Publications & Reports

Neonatal Vancomycin Continuous Infusions: Still a Confusion?

Gwee A, Cranswick N, Metz D, Coghlan B, Daley AJ, Bryant P, Curtis N
1Department of General Medicine, The Royal Children's Hospital Melbourne, Victoria, Australia 2Murdoch Childrens Research Institute, Victoria, Australia 3The University of Melbourne, Victoria, Australia 4Centre for International Health, Burnet Institute,

Abstract

BACKGROUND: Continuous infusions of vancomycin over 24 hours have been shown in adults to reduce drug toxicity, lower costs and require fewer blood samples for therapeutic drug monitoring. They may also improve clinical outcome through earlier attainment of target drug concentrations. In neonates, there is no consensus on vancomycin dosing. We reviewed the literature to assess the evidence for vancomycin dosing regimens for continuous infusion in neonates. METHOD: A single investigator searched Medline and Embase using the OVID interface for studies about continuous vancomycin dosing regimens in neonate that included serum drug concentrations. The search identified 469 articles of which five were relevant. RESULTS: Five prospective studies were included; two studies used non-linear mixed effects modeling. Vancomycin was administered with parenteral nutrition or 5% dextrose. Target serum concentrations varied (range: 10-30 mg/L). Four studies used loading doses prior to continuous infusion; only one documented achievement of therapeutic levels after the load. The time to a therapeutic concentration was not reported for the other studies. Attainment of target concentrations ranged from 56% to 89% of measurements. Only one study compared intermittent to continuous infusions reporting higher attainment of target concentrations with continuous dosing (82% vs 46%). No adverse effects were reported, although three neonates developed a reversible raised serum creatinine in the setting of septicemia. CONCLUSION: Continuous infusions of vancomycin in neonates are well tolerated, require less blood sampling, and may result in improved attainment of target concentrations. Further prospective studies are needed in this population.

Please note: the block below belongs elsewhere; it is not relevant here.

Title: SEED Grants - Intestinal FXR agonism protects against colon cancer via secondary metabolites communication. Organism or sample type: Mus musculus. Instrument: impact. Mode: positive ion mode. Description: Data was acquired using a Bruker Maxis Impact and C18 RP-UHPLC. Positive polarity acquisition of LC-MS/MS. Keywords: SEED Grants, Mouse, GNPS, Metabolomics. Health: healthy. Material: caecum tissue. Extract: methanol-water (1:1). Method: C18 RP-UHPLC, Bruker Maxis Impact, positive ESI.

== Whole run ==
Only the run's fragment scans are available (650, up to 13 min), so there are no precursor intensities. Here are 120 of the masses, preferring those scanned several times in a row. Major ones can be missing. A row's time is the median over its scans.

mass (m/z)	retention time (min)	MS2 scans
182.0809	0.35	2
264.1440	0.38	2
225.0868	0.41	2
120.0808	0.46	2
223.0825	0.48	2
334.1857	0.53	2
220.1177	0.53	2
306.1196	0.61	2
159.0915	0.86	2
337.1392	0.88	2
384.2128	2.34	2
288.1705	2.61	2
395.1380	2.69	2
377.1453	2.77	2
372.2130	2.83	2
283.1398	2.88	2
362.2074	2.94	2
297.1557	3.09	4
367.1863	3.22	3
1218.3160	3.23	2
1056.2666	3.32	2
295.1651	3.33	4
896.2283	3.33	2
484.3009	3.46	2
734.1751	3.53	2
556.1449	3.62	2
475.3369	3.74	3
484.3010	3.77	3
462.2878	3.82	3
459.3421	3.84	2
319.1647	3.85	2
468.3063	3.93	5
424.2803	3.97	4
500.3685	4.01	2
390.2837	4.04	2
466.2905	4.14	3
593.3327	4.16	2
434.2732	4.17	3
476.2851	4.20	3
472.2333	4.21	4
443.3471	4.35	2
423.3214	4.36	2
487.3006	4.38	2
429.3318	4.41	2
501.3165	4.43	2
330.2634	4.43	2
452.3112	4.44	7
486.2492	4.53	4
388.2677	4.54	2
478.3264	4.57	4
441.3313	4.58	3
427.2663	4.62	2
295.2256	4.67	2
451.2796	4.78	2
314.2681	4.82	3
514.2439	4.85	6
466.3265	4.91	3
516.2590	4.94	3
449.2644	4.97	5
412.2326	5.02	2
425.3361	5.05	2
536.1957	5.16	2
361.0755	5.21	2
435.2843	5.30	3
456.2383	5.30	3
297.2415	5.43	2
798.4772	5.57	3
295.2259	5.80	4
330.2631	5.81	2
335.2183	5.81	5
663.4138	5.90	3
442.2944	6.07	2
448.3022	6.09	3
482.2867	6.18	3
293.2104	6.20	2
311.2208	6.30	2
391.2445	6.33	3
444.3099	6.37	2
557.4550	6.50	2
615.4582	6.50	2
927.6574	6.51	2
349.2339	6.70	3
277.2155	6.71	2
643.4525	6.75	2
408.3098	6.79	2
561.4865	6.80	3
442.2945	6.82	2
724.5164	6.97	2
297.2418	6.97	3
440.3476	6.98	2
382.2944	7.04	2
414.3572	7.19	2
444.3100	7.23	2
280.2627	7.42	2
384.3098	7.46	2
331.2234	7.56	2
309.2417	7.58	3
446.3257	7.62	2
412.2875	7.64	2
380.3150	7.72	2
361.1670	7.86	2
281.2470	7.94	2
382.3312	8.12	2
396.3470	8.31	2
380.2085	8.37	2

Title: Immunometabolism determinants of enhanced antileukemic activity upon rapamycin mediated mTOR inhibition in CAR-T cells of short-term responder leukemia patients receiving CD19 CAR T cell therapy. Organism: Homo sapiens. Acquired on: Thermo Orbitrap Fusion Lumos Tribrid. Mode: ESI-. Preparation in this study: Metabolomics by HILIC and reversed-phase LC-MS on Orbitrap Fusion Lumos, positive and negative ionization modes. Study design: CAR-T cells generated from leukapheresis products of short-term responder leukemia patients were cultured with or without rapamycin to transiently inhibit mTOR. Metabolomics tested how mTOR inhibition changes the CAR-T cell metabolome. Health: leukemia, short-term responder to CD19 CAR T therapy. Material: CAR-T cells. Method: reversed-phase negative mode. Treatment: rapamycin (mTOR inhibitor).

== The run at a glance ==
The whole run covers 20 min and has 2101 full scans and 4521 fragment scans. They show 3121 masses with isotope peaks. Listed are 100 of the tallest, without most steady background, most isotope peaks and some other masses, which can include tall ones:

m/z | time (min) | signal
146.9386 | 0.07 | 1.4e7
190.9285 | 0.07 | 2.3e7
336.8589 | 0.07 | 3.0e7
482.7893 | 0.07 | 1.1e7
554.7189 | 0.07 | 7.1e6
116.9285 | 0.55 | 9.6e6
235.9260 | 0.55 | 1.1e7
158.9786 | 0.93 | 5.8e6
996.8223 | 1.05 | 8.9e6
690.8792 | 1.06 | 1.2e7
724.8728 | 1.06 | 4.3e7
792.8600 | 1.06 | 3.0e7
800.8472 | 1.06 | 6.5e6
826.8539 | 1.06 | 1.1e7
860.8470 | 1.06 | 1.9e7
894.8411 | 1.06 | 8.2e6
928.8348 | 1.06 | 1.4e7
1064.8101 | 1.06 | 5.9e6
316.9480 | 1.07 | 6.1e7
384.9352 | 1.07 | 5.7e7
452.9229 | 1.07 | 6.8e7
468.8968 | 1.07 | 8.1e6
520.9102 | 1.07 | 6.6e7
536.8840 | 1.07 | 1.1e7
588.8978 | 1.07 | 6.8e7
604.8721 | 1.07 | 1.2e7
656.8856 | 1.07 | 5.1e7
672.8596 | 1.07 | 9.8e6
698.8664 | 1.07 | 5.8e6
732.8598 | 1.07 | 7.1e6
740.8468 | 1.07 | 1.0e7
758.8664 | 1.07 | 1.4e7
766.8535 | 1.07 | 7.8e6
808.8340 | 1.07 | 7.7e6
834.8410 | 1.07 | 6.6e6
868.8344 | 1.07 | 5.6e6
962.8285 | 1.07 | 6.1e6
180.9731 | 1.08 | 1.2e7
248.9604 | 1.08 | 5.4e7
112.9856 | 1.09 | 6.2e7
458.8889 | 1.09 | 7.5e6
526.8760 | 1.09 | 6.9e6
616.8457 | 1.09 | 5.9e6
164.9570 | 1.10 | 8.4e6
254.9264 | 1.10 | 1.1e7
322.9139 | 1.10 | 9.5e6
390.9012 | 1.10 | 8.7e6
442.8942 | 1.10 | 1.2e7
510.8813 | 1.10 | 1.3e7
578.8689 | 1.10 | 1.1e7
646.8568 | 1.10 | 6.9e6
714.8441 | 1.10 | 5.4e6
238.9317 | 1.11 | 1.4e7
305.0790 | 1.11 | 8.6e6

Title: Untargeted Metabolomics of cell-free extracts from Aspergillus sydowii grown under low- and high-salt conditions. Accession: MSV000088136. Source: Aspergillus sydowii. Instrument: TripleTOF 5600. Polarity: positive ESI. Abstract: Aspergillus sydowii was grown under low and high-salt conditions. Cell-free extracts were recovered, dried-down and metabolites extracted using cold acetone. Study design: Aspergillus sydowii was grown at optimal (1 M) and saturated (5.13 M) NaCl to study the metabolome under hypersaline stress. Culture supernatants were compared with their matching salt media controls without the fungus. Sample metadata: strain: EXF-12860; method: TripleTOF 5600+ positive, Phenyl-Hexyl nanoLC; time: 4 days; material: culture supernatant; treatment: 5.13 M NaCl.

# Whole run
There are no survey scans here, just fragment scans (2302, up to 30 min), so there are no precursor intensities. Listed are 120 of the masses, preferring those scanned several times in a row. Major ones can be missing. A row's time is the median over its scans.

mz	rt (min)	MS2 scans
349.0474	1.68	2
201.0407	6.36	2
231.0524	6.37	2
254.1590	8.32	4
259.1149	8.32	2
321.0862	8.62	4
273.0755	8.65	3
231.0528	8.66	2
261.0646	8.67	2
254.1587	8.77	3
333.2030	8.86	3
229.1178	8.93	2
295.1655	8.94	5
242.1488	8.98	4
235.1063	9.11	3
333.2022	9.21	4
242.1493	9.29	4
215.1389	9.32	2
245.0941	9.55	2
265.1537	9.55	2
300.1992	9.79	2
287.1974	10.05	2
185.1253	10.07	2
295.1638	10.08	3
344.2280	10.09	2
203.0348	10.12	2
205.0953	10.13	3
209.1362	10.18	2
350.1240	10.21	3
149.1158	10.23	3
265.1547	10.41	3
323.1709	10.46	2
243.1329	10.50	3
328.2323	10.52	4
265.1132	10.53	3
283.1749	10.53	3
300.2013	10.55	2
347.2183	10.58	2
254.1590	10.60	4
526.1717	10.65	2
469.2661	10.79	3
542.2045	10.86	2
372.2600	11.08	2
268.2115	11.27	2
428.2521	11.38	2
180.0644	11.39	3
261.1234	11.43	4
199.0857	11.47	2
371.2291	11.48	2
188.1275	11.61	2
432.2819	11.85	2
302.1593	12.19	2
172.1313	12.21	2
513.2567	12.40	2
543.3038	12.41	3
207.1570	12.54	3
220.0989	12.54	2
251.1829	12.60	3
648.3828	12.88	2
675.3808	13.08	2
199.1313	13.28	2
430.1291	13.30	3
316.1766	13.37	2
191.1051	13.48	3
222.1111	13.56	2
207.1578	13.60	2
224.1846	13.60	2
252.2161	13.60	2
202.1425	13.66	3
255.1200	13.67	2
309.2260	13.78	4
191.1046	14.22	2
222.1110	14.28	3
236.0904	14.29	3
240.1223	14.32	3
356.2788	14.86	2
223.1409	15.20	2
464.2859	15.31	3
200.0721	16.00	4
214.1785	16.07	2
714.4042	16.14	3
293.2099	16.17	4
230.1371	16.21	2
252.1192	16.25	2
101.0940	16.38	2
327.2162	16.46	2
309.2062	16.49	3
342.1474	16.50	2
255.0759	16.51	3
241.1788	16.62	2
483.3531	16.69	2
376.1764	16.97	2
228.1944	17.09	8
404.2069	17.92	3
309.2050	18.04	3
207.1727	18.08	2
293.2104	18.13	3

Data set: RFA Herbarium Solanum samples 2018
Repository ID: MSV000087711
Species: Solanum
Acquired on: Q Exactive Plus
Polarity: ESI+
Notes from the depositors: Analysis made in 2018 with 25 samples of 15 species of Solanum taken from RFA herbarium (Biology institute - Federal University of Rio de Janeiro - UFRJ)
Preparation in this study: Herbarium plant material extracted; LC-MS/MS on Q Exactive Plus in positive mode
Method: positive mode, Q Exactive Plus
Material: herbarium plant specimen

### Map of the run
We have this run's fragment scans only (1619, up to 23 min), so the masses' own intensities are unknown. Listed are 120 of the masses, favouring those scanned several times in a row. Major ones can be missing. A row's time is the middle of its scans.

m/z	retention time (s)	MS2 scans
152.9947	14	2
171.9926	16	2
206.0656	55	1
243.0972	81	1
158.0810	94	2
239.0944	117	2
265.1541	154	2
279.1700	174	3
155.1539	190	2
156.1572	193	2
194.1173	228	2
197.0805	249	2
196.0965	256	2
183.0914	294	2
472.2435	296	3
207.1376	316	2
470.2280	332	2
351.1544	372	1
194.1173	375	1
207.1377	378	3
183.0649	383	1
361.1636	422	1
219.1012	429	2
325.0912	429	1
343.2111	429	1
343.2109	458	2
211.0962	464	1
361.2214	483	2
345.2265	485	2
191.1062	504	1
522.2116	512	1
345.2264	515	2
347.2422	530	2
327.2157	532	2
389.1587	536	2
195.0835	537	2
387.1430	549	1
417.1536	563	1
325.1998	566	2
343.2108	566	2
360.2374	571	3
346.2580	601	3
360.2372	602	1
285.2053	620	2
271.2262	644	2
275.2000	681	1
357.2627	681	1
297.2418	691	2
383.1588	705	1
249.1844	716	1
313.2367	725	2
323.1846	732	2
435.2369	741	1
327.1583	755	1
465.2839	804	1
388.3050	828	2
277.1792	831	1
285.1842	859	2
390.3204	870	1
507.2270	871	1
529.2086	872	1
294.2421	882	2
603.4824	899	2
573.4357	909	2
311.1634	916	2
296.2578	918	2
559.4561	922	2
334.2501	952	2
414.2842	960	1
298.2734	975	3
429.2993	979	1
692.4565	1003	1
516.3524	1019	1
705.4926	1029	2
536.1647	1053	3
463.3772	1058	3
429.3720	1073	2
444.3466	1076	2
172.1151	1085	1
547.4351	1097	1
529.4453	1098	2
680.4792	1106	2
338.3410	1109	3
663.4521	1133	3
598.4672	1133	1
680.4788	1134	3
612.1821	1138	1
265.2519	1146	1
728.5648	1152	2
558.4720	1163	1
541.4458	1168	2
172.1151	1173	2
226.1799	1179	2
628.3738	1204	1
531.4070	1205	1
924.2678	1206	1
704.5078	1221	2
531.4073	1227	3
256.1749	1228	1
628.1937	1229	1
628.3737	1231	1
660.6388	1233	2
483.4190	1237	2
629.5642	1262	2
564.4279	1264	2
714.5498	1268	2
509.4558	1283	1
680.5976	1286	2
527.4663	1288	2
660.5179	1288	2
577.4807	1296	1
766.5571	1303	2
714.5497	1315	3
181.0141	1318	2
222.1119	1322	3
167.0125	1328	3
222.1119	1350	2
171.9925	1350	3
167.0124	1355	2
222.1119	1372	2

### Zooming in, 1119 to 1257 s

Publication

  • Journal: The Pediatric Infectious Disease Journal
  • Published: 01/01/2014
  • Volume: 33
  • Issue: 6
  • Pagination: 600-605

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